Tonga - Sociopolitical Organization



Social Organization. Tonga society was once strongly egalitarian despite differences in wealth and the existence of slavery. Slaves were incorporated into the descent group of the owner, and they or their descendants might then be chosen as spirit guardians. The colonial administration abolished slavery. Today few know whose ancestors were or were not slaves. Lineages claiming priority of settlement within a neighbor.hood were said to hold katongo in that area, which amounted to a right to provide custodians for local shrines and sometimes a right to receive a portion of game killed. In southern Gwembe, status differences were more apparent. Today status reflects success in exploiting new economic opportunities, including education. Teachers and others with technical training, along with shop owners and wealthier farmers, form an emerging rural elite.

Political Organization. The Republic of Zambia is a single-party state organized into provinces and districts with their own administrations. Districts are divided into wards, and these into branches and sections. Elected councillors provide the effective grassroots political organization and have replaced the chieftaincy/village hierarchy that was the backbone of the colonial administration. Chiefs and village headmen still exist, but headmen have few functions, and chiefs act primarily as land allocators and ceremonial heads. Political initiative flows from the central government. As much as possible, the Tonga maintain their independence by avoiding contact with authority except when it might work to their advantage-Prior to the colonial era, and even much later, political leadership was usually provided by "big-men," whose exercise of power did not create a permanent office. Hereditary political office was the exception. Usually the political community was the neighborhood, of perhaps a thousand people, whose name derived from a geographical feature. Political authority was shared by senior men and women who assembled to settle disputes and organize communal rituals. Neighborhood residents were expected to attend each other's funerals. They had to observe ritual restrictions associated with "the work of the neighborhood," which centered on the agricultural cycle. They came together at local shrines to appeal for rain. Neighborhoods are still important under the party organization. Branch and section councillors summon people for communal labor: repairing roads, building additions to the local school, and other community work. Gwembe neighborhoods also have drum teams that perform at local funerals and represent the neighborhood on ceremonial occasions.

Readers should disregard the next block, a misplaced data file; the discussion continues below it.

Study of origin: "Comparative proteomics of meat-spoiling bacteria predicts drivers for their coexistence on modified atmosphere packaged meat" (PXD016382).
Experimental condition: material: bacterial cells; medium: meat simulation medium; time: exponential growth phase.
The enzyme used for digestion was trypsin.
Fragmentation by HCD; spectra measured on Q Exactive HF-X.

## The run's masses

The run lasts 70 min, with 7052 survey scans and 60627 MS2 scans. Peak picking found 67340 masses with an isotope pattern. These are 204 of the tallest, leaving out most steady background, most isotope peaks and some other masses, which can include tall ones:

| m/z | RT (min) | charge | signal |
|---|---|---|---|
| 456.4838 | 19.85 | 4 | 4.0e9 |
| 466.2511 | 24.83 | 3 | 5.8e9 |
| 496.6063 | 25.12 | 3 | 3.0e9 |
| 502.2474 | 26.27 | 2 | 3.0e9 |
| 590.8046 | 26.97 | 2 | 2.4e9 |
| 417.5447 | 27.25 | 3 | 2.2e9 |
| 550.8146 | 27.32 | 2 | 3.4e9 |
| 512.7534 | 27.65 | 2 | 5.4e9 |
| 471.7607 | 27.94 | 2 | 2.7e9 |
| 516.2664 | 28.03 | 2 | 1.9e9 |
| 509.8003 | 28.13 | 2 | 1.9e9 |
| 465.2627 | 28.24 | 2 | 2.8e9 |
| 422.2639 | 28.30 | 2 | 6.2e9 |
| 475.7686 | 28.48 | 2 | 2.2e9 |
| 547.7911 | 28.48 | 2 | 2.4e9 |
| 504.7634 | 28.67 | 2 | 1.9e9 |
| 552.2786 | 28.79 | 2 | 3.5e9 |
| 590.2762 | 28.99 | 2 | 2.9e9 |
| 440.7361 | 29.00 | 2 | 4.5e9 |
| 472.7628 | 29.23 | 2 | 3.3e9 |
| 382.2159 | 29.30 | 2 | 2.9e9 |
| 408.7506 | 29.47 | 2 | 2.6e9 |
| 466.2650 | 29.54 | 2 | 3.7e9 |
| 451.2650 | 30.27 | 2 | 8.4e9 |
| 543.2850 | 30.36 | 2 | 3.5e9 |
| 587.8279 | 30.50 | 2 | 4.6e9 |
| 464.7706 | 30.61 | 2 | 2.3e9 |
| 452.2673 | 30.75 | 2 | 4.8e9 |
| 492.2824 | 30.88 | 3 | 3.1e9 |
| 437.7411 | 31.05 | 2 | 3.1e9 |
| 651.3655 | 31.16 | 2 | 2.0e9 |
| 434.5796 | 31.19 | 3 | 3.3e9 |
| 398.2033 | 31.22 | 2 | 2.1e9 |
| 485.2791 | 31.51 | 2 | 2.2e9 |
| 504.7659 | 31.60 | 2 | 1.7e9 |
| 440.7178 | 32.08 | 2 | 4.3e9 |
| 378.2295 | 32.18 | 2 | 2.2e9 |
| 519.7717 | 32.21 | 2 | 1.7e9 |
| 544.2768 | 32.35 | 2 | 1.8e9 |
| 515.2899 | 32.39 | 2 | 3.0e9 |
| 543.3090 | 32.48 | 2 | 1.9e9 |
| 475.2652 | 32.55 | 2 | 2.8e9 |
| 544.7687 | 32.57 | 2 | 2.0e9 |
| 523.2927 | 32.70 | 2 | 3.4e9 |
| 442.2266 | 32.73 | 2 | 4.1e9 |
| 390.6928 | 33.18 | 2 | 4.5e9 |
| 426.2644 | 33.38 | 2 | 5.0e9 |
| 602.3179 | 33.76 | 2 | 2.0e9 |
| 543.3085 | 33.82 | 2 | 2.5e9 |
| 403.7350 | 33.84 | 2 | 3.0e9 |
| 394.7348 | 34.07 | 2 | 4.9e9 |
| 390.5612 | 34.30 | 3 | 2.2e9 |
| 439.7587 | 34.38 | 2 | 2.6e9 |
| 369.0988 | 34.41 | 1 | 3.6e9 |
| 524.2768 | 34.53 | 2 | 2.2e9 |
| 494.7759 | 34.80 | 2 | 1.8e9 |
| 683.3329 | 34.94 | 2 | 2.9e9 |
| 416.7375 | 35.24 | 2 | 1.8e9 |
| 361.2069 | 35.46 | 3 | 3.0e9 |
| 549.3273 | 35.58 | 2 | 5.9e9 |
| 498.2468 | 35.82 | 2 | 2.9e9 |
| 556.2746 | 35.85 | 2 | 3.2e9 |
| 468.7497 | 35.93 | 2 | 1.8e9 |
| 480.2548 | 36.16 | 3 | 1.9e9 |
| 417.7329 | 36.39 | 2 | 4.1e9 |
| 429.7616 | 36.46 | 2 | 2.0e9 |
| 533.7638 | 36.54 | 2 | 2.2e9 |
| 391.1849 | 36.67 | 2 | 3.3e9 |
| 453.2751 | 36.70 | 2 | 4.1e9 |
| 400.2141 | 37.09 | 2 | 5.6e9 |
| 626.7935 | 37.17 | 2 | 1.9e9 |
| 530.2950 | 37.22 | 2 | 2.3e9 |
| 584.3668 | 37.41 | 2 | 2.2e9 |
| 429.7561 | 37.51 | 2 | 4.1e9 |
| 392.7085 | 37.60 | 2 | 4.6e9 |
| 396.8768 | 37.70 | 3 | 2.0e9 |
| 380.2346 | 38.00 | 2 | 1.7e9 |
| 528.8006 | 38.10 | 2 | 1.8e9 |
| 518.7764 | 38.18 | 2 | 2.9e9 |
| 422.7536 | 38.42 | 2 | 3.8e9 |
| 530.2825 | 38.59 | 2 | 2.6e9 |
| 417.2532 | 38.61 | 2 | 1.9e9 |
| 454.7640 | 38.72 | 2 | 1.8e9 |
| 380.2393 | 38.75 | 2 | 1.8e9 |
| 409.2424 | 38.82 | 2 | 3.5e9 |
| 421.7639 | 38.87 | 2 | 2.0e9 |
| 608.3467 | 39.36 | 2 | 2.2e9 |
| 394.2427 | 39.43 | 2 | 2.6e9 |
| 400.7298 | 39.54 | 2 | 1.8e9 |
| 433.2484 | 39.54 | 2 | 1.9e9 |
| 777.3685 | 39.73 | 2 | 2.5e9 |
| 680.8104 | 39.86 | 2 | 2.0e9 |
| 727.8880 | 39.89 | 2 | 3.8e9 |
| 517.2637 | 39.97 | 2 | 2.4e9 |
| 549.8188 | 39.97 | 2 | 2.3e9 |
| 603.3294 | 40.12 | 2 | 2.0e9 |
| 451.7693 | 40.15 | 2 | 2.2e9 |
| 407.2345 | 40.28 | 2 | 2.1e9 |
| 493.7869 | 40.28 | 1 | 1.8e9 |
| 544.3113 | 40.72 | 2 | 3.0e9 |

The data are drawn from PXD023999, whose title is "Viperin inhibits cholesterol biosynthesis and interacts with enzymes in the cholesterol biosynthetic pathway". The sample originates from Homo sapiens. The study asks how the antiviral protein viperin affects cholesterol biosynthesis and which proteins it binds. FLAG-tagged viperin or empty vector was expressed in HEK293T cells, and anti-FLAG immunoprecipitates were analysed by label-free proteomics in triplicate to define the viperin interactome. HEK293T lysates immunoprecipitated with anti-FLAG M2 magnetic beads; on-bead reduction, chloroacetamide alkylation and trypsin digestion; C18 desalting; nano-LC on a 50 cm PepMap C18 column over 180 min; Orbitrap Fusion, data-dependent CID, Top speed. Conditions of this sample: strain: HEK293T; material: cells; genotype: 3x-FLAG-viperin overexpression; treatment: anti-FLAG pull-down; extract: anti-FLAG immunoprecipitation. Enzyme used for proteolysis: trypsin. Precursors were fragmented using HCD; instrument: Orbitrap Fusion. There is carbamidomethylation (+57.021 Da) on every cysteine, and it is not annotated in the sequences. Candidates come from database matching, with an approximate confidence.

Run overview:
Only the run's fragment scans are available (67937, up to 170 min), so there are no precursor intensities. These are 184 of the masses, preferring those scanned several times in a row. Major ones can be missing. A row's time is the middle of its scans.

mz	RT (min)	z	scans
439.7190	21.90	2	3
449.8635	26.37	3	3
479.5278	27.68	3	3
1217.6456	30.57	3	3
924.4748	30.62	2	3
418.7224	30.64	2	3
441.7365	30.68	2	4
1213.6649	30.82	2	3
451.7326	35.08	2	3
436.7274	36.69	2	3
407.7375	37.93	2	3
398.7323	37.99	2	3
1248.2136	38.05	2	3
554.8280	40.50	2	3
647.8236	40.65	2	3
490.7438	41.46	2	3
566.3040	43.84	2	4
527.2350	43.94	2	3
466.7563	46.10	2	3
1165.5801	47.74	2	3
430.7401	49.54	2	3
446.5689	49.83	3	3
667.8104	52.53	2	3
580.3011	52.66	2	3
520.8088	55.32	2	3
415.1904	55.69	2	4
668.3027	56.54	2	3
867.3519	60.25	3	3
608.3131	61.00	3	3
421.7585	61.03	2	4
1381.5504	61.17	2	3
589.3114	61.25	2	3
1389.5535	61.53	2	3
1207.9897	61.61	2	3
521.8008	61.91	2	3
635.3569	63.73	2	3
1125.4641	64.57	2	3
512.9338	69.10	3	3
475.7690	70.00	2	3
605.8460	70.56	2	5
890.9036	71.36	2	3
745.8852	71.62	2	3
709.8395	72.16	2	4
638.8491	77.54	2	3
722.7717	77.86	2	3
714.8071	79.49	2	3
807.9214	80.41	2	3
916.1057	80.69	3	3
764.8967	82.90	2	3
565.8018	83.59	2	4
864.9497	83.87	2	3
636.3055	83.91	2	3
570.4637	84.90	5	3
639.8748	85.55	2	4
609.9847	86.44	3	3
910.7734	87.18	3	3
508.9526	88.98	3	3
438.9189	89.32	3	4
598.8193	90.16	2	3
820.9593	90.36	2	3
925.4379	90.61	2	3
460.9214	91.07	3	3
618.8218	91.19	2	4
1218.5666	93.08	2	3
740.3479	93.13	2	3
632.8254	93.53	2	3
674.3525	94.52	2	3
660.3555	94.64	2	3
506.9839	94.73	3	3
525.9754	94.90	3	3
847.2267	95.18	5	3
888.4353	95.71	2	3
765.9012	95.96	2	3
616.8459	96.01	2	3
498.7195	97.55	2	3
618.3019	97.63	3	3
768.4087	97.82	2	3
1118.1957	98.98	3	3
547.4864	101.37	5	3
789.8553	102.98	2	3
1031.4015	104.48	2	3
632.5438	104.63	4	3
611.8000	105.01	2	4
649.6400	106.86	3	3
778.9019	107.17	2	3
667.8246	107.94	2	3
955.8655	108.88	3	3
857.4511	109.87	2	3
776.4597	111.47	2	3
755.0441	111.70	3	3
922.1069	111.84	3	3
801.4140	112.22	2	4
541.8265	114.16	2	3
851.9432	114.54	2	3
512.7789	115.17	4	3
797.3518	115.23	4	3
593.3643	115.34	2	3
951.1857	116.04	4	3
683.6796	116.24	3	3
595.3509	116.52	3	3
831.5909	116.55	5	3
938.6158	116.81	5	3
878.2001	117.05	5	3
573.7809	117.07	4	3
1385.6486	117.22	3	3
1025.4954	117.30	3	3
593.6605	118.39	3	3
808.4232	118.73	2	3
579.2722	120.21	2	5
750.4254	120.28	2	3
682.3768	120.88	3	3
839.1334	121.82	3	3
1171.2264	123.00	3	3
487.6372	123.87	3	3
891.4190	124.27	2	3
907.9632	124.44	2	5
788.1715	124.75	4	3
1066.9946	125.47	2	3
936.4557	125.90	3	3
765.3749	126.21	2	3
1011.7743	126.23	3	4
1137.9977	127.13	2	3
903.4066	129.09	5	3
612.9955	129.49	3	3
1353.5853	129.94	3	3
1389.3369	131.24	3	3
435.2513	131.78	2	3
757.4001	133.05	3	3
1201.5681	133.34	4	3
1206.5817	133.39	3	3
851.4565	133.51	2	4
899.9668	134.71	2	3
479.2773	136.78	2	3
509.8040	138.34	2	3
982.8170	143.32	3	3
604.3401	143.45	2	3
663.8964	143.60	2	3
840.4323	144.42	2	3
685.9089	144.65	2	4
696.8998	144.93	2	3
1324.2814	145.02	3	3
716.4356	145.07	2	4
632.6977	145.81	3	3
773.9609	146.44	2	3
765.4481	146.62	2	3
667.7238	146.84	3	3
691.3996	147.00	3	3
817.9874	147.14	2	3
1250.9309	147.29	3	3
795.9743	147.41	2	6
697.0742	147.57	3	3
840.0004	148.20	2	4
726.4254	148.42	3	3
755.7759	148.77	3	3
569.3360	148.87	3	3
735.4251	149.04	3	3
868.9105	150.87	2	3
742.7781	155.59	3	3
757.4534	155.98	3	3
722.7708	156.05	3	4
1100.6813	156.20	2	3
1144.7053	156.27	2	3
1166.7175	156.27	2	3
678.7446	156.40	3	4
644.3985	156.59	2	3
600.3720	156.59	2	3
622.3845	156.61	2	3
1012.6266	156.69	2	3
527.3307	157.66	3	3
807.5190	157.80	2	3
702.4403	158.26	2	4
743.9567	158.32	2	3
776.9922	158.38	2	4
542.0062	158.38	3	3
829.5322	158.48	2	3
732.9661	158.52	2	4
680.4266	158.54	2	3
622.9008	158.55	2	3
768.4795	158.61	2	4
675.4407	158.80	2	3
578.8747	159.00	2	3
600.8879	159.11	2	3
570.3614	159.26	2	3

Social Control. Homestead members were expected to settle their own differences. Neighborhood moots dealt with quarrels between descent groups or general issues. Direct action to enforce rights or redress injury was common, but crosscutting ties of kinship damped down the possibility for prolonged feuding. Gossip and the fear of sorcery were important mechanisms of social control. The colonial administration instituted chief's courts and delegated to headmen the right to settle village disputes. Messengers attached to the chief's court provided an embryonic police force, reinforced by district messengers under the authority of the district commissioner. In 1964 elected party officers took over adjudication at the neighborhood level, and local courts are no longer under the jurisdiction of chiefs. Courts are responsible to the Ministry of Justice, which appoints their members and regulates procedures. Courts are still expected to operate within customary law unless it clashes with national legislation. Police units, party vigilantes, and other representatives of the central government are constant reminders of the centralization of authority.

Conflict. In years of hunger, neighborhood once raided neighborhood to obtain food, and neighbor stole from neighbor. In the Zambezi plain, lineage members quarreled over the allocation of alluvial fields, and adjacent cultivators accused each other of moving boundary marks. When cattle or other stock invaded fields, damages were demanded. There were quarrels over adultery, the flight of wives, and failure to meet marriage payments. Deaths, illnesses, and other misfortune led to accusations of sorcery. Many of these grounds for conflict still exist, and theft of livestock has increased vastly, as has armed banditry along the roads. The availability of alcohol, since beer has become commercialized, has increased the amount of physical violence.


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